Football Manager


How Football Manager Helped Me Get Through the Pandemic

May 14, 2021

By: Toby Saunders


The Covid-19 pandemic has been a struggle for everybody. It’s been a nightmarish concoction of anxiety, depression, and panic for a lot of people, myself included. We couldn’t even go outside for more than an hour at a time in the beginning. To make things worse, everything that brought joy to our lives came to a sudden stop. For me, this meant football (or soccer, for anyone of the American persuasion) came to an abrupt end. It was depressing. Thankfully, Football Manager 2019 and then 2020 came to me, like shining beacons through thick fog. Football Manager helped me to get through the pandemic and find some joy again.

TechRaptor has partnered with Safe in Our World, a charity focused on mental health awareness in gaming. We joined their LevelUp program in order to offer more resources and support to all of our team members. Visit our blog to learn more, or donate to their cause.

While other people were busy setting up island paradises on Animal Crossing: New Horizons and/or ripping and tearing through Doom Eternal, I was managing the virtual version of my local team, Bath City FC. Football Manager might not be your first choice of a game to relax with or cathart to, with constant pressure on your performance and getting the most out of your team, but for me, I needed something to keep my mind off the world around me and take me back into the world of attending live football matches once more. It wasn’t a direct replacement for the real thing, but it was the closest I could get to the sport I love in a time when even having a kickabout with some friends wasn’t allowed. Football Manager, too, was a proper time sink that I had to think about. This is why, for a couple of months, at least, aside from my day job writing online, Football Manager was one of the only things bringing me any kind of sanity and normalcy.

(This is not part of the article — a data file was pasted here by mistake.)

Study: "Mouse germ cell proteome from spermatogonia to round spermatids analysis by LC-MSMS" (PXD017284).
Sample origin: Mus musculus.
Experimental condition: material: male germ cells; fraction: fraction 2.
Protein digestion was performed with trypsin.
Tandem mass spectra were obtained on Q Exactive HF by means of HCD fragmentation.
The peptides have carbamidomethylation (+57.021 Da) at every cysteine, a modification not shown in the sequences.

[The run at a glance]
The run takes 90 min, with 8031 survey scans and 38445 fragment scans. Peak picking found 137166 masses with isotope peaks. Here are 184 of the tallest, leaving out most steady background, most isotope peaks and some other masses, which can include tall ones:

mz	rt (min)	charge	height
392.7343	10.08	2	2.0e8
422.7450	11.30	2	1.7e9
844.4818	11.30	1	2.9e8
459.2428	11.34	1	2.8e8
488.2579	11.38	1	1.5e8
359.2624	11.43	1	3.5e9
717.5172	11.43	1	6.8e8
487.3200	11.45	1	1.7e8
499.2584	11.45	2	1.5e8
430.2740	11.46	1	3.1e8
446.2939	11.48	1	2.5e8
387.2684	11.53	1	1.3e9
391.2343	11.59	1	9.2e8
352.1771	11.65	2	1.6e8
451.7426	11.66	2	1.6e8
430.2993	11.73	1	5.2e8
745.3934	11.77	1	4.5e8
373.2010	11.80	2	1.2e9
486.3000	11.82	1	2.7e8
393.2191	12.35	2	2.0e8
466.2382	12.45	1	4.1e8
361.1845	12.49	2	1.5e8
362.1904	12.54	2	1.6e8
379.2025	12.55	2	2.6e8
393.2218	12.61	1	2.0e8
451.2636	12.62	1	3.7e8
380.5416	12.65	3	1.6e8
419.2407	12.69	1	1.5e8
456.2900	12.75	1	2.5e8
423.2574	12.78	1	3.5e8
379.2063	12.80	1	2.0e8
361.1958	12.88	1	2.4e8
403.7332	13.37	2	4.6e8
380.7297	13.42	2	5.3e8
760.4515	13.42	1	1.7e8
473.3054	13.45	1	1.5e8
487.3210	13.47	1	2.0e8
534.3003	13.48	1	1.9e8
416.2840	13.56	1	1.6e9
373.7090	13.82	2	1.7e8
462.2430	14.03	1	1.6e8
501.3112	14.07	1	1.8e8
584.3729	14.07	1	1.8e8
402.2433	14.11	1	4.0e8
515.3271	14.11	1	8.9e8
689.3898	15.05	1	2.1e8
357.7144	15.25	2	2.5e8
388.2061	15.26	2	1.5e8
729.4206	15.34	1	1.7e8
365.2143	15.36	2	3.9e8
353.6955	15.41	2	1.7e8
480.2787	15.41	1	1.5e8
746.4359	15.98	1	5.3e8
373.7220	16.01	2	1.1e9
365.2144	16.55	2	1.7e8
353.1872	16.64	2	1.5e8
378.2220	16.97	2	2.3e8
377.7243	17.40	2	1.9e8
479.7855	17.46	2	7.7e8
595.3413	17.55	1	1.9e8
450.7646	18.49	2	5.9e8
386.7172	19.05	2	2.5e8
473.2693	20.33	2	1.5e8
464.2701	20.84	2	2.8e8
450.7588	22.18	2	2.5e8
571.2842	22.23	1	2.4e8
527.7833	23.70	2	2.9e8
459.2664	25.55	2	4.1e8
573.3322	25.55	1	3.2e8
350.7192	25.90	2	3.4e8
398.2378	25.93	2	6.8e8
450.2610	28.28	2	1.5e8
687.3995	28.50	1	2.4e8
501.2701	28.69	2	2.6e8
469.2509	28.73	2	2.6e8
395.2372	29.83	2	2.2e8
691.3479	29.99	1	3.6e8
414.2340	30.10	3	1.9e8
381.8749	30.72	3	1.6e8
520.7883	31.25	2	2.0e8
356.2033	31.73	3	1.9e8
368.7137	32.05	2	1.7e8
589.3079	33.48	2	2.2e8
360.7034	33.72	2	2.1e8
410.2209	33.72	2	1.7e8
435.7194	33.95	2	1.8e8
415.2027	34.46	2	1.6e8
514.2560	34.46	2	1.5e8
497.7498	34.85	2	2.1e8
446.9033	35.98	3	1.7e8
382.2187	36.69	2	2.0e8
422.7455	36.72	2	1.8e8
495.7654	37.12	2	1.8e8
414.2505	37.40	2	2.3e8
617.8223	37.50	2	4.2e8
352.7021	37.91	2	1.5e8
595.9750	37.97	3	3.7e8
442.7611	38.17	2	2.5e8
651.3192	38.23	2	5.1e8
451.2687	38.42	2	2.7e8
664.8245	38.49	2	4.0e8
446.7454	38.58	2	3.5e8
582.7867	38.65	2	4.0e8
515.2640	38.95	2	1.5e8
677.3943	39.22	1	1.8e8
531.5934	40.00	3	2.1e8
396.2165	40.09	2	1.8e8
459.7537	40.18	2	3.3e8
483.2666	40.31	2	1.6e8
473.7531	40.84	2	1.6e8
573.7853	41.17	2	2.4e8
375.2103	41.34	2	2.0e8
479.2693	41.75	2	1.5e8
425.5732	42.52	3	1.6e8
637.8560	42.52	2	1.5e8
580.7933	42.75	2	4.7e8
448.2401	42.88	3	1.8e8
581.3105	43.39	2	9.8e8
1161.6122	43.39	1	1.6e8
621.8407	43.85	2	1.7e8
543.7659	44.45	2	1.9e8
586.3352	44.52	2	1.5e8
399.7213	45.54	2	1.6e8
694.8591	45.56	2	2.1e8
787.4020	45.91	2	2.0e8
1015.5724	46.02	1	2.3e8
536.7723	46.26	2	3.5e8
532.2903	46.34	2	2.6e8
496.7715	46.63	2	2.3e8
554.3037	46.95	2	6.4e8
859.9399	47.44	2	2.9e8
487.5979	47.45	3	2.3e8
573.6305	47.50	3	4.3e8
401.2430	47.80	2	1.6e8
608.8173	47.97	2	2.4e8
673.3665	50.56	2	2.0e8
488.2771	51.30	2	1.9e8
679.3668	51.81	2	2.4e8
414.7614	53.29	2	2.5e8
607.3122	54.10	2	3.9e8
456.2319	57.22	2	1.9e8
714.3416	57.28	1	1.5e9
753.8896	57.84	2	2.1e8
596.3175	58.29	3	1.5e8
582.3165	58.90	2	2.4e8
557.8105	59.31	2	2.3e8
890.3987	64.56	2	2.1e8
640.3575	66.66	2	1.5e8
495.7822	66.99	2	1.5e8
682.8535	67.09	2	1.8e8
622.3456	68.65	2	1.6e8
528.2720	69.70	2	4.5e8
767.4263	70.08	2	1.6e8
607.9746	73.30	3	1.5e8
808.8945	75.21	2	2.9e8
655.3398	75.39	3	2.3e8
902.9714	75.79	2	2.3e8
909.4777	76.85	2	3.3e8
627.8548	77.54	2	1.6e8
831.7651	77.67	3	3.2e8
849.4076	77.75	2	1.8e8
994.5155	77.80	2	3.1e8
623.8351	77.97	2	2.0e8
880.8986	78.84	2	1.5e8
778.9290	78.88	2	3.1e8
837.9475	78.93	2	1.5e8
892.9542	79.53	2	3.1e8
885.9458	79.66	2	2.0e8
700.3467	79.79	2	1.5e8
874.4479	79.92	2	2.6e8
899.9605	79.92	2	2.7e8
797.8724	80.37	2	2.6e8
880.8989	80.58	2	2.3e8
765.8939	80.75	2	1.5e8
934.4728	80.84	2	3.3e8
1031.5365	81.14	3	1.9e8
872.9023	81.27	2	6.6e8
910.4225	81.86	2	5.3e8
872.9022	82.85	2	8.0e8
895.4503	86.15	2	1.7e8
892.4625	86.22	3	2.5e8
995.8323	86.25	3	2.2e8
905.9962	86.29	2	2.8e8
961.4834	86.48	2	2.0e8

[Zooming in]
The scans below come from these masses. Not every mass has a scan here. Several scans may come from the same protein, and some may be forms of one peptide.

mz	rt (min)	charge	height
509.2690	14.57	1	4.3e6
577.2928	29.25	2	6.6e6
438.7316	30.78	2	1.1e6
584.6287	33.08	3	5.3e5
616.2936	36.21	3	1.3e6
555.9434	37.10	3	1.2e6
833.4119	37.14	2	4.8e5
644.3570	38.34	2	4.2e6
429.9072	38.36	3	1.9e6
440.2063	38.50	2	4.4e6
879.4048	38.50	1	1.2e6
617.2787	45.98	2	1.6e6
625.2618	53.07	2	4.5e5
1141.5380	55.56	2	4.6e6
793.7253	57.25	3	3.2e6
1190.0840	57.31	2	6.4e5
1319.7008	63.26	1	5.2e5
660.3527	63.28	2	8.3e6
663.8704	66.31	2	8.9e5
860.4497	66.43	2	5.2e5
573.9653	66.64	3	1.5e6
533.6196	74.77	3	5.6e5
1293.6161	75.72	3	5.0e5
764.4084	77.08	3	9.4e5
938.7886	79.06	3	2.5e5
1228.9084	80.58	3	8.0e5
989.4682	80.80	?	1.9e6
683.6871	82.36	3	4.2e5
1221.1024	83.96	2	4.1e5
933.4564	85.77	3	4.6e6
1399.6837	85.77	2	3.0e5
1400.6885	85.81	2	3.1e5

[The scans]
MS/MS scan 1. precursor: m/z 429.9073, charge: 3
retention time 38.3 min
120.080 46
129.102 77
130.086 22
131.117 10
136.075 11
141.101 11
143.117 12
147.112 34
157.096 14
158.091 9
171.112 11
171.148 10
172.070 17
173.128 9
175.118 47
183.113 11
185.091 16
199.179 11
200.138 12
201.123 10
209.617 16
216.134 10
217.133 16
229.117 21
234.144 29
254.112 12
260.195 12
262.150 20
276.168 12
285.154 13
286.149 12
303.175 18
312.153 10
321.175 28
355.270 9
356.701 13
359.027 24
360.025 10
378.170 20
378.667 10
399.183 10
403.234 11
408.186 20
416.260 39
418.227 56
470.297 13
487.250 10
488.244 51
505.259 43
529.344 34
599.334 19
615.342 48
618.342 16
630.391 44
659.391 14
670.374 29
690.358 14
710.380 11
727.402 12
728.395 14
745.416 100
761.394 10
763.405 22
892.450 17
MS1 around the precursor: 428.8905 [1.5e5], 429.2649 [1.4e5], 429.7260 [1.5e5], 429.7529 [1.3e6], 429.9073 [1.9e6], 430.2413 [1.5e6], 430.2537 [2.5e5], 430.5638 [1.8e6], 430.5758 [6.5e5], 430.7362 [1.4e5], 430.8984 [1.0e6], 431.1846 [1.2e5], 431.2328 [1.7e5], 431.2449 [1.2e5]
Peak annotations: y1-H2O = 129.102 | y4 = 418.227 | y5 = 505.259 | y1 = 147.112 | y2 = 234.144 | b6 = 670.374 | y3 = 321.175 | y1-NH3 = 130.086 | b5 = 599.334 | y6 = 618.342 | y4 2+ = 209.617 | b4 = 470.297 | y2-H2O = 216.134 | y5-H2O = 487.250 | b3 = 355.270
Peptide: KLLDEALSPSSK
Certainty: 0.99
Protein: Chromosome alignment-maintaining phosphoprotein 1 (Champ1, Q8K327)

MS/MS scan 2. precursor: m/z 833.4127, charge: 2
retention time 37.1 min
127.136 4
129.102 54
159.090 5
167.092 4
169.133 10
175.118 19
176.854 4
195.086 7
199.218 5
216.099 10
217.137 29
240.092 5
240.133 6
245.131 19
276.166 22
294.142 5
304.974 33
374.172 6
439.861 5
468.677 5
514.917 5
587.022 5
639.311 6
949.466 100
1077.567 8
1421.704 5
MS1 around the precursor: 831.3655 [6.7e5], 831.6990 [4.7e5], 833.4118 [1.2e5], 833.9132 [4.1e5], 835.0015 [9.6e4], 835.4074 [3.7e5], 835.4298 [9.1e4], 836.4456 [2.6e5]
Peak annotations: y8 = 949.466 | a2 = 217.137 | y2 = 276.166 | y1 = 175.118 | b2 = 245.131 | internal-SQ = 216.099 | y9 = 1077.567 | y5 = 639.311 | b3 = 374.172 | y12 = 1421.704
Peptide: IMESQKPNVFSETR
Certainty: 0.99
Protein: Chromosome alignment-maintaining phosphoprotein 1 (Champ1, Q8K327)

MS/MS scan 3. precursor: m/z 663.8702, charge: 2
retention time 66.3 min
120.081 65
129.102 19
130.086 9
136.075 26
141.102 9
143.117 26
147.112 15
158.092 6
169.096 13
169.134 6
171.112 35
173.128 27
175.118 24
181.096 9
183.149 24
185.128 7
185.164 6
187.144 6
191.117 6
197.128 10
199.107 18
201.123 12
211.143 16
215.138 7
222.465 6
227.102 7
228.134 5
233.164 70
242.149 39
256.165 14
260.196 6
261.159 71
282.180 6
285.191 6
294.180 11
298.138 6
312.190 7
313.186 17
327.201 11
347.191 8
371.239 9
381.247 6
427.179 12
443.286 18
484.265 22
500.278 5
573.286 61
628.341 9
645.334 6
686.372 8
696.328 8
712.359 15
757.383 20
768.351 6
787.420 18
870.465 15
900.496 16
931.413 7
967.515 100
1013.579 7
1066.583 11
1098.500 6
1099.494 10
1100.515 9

Football Manager

While games such as Stardew Valley and Animal Crossing: New Horizons offer up a similar time-sink and some level of interaction/reward, Football Manager lets you take care of the football team you love and nurture them into world beaters. For me, it was about diving into the sport I love again in the time I needed it most. It helps that it's tremendously deep, too. You are in control of club finances, player signings, staff additions, and more, let alone taking charge of the team on match days.


Football Manager is a deep, engrossing, and terribly rewarding experience. It lets you mold a team into something of your own image and watch as the trophies come in. There are lows—times where you’ll be cursing your team’s lack of goals, appetite to win, and failure to defend set-plays—but the good results and feeling when your team scores a goal more than make up for the bad times. This is because it is something you achieved. It is something that you made happen with tactical tweaks and understanding of strategy. Football Manager is fulfilling.